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What the seven principles of GDPR mean for your organisation

What the seven principles of GDPR mean for your organisation

Shredall SDS Group, a supplier on our Secure Shredding and Disposal framework (981) discusses what the seven principles of GDPR mean for your organisation.

The GDPR sets out seven principles for the lawful processing of personal data. Some examples of processing data include collection, organisation, storage, alteration, restriction, erasure or destruction of personal data. 

1. Lawfulness, fairness and transparency
The first principle emphasises transparency, when collecting the data, it must be made clear why the data is being collected and how the data will be used. The collection, processing and disclosure of data must all be done in accordance with the law. That includes data collection, data storing and data processing. 
 

 

2. Purpose limitation
Organisations must have a specific and legitimate reason for collecting and processing personal information. You must inform your clients about the purpose of the data collected and only use the data for those purposes. Under GDPR, clients must consent to the use of their personal data and must be able to easily withdraw consent whenever they want. 

3. Data Minimisation 
Under GDPR, data must be “adequate, relevant and limited to what is necessary in relation to the purposes for which they are processed.” This means that organisations should only store the minimum amount of data required for their purpose. 

4. Accuracy
Personal data must be accurate and kept up to date. It’s important that old data is securely disposed of immediately. Keeping on top of your data is essential; regularly reviewing information held about individuals and delete or amend inaccurate information. 

5. Storage limitations 
Once you no longer need personal data for the purpose of which it was attained, it should be deleted or destroyed unless there is a reason for retaining it. A retention period would need to be set for all personal data you collect and a justification for the date set.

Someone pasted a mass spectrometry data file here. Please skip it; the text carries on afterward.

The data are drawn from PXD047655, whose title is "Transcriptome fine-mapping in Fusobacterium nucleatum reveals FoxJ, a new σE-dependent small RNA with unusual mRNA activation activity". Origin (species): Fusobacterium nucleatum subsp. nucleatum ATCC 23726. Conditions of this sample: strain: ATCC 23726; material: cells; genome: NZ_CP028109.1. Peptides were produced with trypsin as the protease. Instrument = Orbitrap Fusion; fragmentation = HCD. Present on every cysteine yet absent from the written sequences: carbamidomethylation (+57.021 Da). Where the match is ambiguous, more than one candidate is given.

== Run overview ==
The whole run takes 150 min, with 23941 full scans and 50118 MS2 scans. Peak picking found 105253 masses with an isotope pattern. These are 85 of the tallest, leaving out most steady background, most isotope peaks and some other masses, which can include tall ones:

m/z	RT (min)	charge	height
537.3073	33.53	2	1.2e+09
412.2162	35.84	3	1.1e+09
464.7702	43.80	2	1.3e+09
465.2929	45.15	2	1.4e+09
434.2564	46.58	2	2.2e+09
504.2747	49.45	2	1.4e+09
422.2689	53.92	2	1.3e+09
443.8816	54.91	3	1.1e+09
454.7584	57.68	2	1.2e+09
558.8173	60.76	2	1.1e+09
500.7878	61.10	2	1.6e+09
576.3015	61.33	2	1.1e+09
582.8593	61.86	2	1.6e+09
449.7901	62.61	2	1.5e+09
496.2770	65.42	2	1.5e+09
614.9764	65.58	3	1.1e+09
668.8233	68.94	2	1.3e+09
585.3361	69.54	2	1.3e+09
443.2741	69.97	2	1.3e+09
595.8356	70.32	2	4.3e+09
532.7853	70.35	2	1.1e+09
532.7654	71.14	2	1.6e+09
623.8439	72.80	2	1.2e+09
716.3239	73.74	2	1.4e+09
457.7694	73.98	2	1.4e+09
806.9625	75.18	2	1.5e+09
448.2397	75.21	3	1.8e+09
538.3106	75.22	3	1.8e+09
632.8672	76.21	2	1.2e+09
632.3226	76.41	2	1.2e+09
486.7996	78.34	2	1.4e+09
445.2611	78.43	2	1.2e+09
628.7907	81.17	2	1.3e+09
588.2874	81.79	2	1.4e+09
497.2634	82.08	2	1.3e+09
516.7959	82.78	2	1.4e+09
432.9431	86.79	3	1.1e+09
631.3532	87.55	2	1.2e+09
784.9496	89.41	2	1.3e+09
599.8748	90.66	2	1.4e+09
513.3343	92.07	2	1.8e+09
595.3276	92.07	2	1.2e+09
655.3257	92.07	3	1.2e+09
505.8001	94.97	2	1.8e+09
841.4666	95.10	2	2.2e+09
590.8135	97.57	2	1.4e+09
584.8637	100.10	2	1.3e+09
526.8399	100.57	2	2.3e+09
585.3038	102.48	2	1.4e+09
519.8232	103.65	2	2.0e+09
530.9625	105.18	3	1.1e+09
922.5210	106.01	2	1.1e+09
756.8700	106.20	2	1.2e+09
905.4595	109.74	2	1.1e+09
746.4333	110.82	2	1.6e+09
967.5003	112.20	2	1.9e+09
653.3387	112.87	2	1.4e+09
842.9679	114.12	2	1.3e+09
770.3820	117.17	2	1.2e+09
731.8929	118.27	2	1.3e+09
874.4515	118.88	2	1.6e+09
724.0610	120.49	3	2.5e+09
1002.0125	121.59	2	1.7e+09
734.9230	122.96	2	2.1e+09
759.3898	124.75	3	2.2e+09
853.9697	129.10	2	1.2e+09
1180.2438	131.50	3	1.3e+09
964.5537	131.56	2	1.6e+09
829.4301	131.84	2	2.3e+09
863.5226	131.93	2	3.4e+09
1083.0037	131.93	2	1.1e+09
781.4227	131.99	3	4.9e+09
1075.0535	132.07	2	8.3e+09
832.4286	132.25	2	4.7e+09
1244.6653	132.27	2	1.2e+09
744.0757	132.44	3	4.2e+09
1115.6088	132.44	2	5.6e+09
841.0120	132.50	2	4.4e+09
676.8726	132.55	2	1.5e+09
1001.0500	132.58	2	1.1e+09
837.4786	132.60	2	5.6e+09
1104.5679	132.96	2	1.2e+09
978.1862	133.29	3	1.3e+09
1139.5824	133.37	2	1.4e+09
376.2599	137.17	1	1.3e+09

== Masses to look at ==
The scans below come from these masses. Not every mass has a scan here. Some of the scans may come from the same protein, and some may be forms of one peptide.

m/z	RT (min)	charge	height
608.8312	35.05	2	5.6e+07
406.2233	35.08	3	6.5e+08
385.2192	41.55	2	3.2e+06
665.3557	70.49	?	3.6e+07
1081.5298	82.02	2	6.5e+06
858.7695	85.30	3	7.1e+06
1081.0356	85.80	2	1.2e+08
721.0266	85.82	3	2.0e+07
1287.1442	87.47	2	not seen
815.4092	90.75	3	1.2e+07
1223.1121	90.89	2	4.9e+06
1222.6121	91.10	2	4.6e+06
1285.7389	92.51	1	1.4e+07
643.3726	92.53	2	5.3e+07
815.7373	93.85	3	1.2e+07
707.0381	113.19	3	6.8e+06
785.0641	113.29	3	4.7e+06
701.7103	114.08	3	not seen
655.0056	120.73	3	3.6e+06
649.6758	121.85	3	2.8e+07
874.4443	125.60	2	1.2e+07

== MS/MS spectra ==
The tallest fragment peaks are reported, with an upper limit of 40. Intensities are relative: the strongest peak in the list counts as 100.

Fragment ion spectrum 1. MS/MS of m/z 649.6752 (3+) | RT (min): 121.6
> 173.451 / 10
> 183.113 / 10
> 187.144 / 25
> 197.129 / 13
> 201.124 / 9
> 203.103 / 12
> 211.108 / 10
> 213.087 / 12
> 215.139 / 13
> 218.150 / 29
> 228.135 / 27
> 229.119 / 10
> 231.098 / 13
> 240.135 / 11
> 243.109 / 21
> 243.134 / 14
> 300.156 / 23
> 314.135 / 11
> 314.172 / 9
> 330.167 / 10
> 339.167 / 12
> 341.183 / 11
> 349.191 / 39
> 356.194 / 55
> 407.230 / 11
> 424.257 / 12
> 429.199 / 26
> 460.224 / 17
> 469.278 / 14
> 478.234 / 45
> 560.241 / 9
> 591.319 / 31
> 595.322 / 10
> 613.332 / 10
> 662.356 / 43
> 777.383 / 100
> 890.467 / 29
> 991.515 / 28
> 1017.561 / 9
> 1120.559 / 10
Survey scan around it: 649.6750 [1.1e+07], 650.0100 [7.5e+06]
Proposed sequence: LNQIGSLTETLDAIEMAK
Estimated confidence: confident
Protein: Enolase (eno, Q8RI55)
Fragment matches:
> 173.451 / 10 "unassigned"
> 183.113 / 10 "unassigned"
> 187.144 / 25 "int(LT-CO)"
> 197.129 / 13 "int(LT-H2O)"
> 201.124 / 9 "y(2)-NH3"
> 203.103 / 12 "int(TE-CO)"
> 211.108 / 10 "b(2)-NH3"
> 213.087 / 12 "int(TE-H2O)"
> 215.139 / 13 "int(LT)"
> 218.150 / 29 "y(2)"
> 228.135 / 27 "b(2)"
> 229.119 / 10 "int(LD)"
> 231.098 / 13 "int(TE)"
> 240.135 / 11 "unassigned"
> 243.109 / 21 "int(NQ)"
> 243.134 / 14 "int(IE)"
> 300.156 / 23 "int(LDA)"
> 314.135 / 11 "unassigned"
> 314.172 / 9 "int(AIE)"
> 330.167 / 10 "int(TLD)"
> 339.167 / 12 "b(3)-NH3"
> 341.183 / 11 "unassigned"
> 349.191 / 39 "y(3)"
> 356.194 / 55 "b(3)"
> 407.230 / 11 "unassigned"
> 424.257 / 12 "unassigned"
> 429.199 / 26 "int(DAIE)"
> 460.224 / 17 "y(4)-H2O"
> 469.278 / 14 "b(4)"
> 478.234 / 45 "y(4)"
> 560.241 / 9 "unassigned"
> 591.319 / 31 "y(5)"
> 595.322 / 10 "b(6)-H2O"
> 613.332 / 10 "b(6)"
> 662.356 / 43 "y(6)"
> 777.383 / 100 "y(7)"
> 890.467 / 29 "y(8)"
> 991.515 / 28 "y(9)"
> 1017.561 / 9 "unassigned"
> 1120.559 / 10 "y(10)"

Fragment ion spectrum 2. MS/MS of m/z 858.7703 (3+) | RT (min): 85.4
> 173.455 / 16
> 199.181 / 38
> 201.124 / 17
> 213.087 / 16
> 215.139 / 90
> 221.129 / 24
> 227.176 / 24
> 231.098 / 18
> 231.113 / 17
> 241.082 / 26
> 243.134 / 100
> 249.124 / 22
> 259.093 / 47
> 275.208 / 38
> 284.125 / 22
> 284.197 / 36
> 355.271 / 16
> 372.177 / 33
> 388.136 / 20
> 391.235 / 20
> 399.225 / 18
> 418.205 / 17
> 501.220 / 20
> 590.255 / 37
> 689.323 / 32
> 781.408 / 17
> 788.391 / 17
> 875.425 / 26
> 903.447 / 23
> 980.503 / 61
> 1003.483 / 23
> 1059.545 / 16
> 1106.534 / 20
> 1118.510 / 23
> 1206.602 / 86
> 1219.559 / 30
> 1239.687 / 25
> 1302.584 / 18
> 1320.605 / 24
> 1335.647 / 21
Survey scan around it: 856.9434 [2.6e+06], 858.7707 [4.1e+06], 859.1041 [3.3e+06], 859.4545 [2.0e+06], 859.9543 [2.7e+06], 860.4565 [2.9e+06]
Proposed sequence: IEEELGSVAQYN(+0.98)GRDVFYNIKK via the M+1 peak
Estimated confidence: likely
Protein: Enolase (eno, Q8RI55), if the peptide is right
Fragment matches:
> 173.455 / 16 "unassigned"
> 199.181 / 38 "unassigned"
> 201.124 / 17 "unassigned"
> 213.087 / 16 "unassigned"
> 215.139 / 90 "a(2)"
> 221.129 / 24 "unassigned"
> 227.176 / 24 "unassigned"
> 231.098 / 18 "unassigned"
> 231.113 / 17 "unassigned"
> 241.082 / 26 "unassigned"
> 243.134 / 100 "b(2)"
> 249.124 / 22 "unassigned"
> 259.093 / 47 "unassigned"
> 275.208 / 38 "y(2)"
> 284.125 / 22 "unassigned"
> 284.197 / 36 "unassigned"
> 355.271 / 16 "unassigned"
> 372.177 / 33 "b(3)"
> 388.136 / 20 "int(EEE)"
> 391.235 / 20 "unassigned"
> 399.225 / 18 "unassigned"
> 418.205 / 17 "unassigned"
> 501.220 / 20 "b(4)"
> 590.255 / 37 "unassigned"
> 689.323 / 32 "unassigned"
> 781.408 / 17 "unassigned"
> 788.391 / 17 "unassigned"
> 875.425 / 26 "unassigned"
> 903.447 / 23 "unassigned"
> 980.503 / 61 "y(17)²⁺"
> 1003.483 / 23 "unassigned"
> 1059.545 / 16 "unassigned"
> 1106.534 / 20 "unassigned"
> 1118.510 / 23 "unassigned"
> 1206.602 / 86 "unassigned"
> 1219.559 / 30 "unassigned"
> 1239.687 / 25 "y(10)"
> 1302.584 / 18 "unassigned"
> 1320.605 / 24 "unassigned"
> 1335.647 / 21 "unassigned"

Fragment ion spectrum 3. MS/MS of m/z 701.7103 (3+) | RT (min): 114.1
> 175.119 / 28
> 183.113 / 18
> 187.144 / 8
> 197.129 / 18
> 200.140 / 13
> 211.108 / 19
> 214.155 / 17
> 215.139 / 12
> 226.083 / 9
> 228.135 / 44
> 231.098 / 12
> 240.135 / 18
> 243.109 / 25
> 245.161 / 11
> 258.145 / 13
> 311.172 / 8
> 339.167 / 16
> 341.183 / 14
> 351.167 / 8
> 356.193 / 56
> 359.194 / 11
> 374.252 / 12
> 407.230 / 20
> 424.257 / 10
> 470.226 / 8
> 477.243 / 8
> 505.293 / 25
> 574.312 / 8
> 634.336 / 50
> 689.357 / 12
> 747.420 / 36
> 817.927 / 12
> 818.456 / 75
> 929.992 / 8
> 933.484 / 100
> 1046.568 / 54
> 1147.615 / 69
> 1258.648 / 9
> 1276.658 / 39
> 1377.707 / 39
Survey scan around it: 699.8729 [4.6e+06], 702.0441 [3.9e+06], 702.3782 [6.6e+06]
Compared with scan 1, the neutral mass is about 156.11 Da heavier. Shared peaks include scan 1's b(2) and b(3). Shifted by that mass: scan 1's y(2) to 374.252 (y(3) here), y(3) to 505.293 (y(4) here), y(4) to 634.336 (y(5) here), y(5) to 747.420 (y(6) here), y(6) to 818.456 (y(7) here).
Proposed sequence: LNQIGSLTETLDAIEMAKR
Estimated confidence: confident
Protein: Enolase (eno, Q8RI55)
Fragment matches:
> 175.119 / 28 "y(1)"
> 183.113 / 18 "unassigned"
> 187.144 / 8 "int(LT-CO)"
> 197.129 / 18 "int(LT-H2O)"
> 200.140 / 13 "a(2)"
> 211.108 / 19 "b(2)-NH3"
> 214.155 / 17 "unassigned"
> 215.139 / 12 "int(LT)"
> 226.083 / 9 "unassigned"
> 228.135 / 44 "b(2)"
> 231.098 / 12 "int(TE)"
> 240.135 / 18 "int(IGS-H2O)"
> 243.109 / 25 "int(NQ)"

6. Integrity and confidentiality 
The security of your data is paramount. Your organisation must ensure that all the appropriate measures are in place to secure the personal data you hold. This could be protection from internal threats such as unauthorised use, accidental loss or damage, as well as external threats such as phishing or theft.

Your organisation should consider working forwards gaining official certification, such as ISO 27001, to prove your commitment to cyber security. Data theft can occur both online and offline. Archiving your files off-site in a secure facility can be increase your security as opposed to leaving your files on-site in the office for anyone to access. 

7. Accountability
The final principle states that organisations must take responsibility for the data they hold and demonstrate compliance with the previous principles. This requires a thorough documentation of all policies that govern the collection and procession of data. To ensure compliance, organisations must be sure that every step within the GDPR strategy is auditable and can be complied as evidence efficiently.


To find out more about ESPO’s Secure Shredding and Disposal framework (981), including the suppliers listed, click here or contact our team on:    

t: 07880 063251     
e: 
place@espo.org

 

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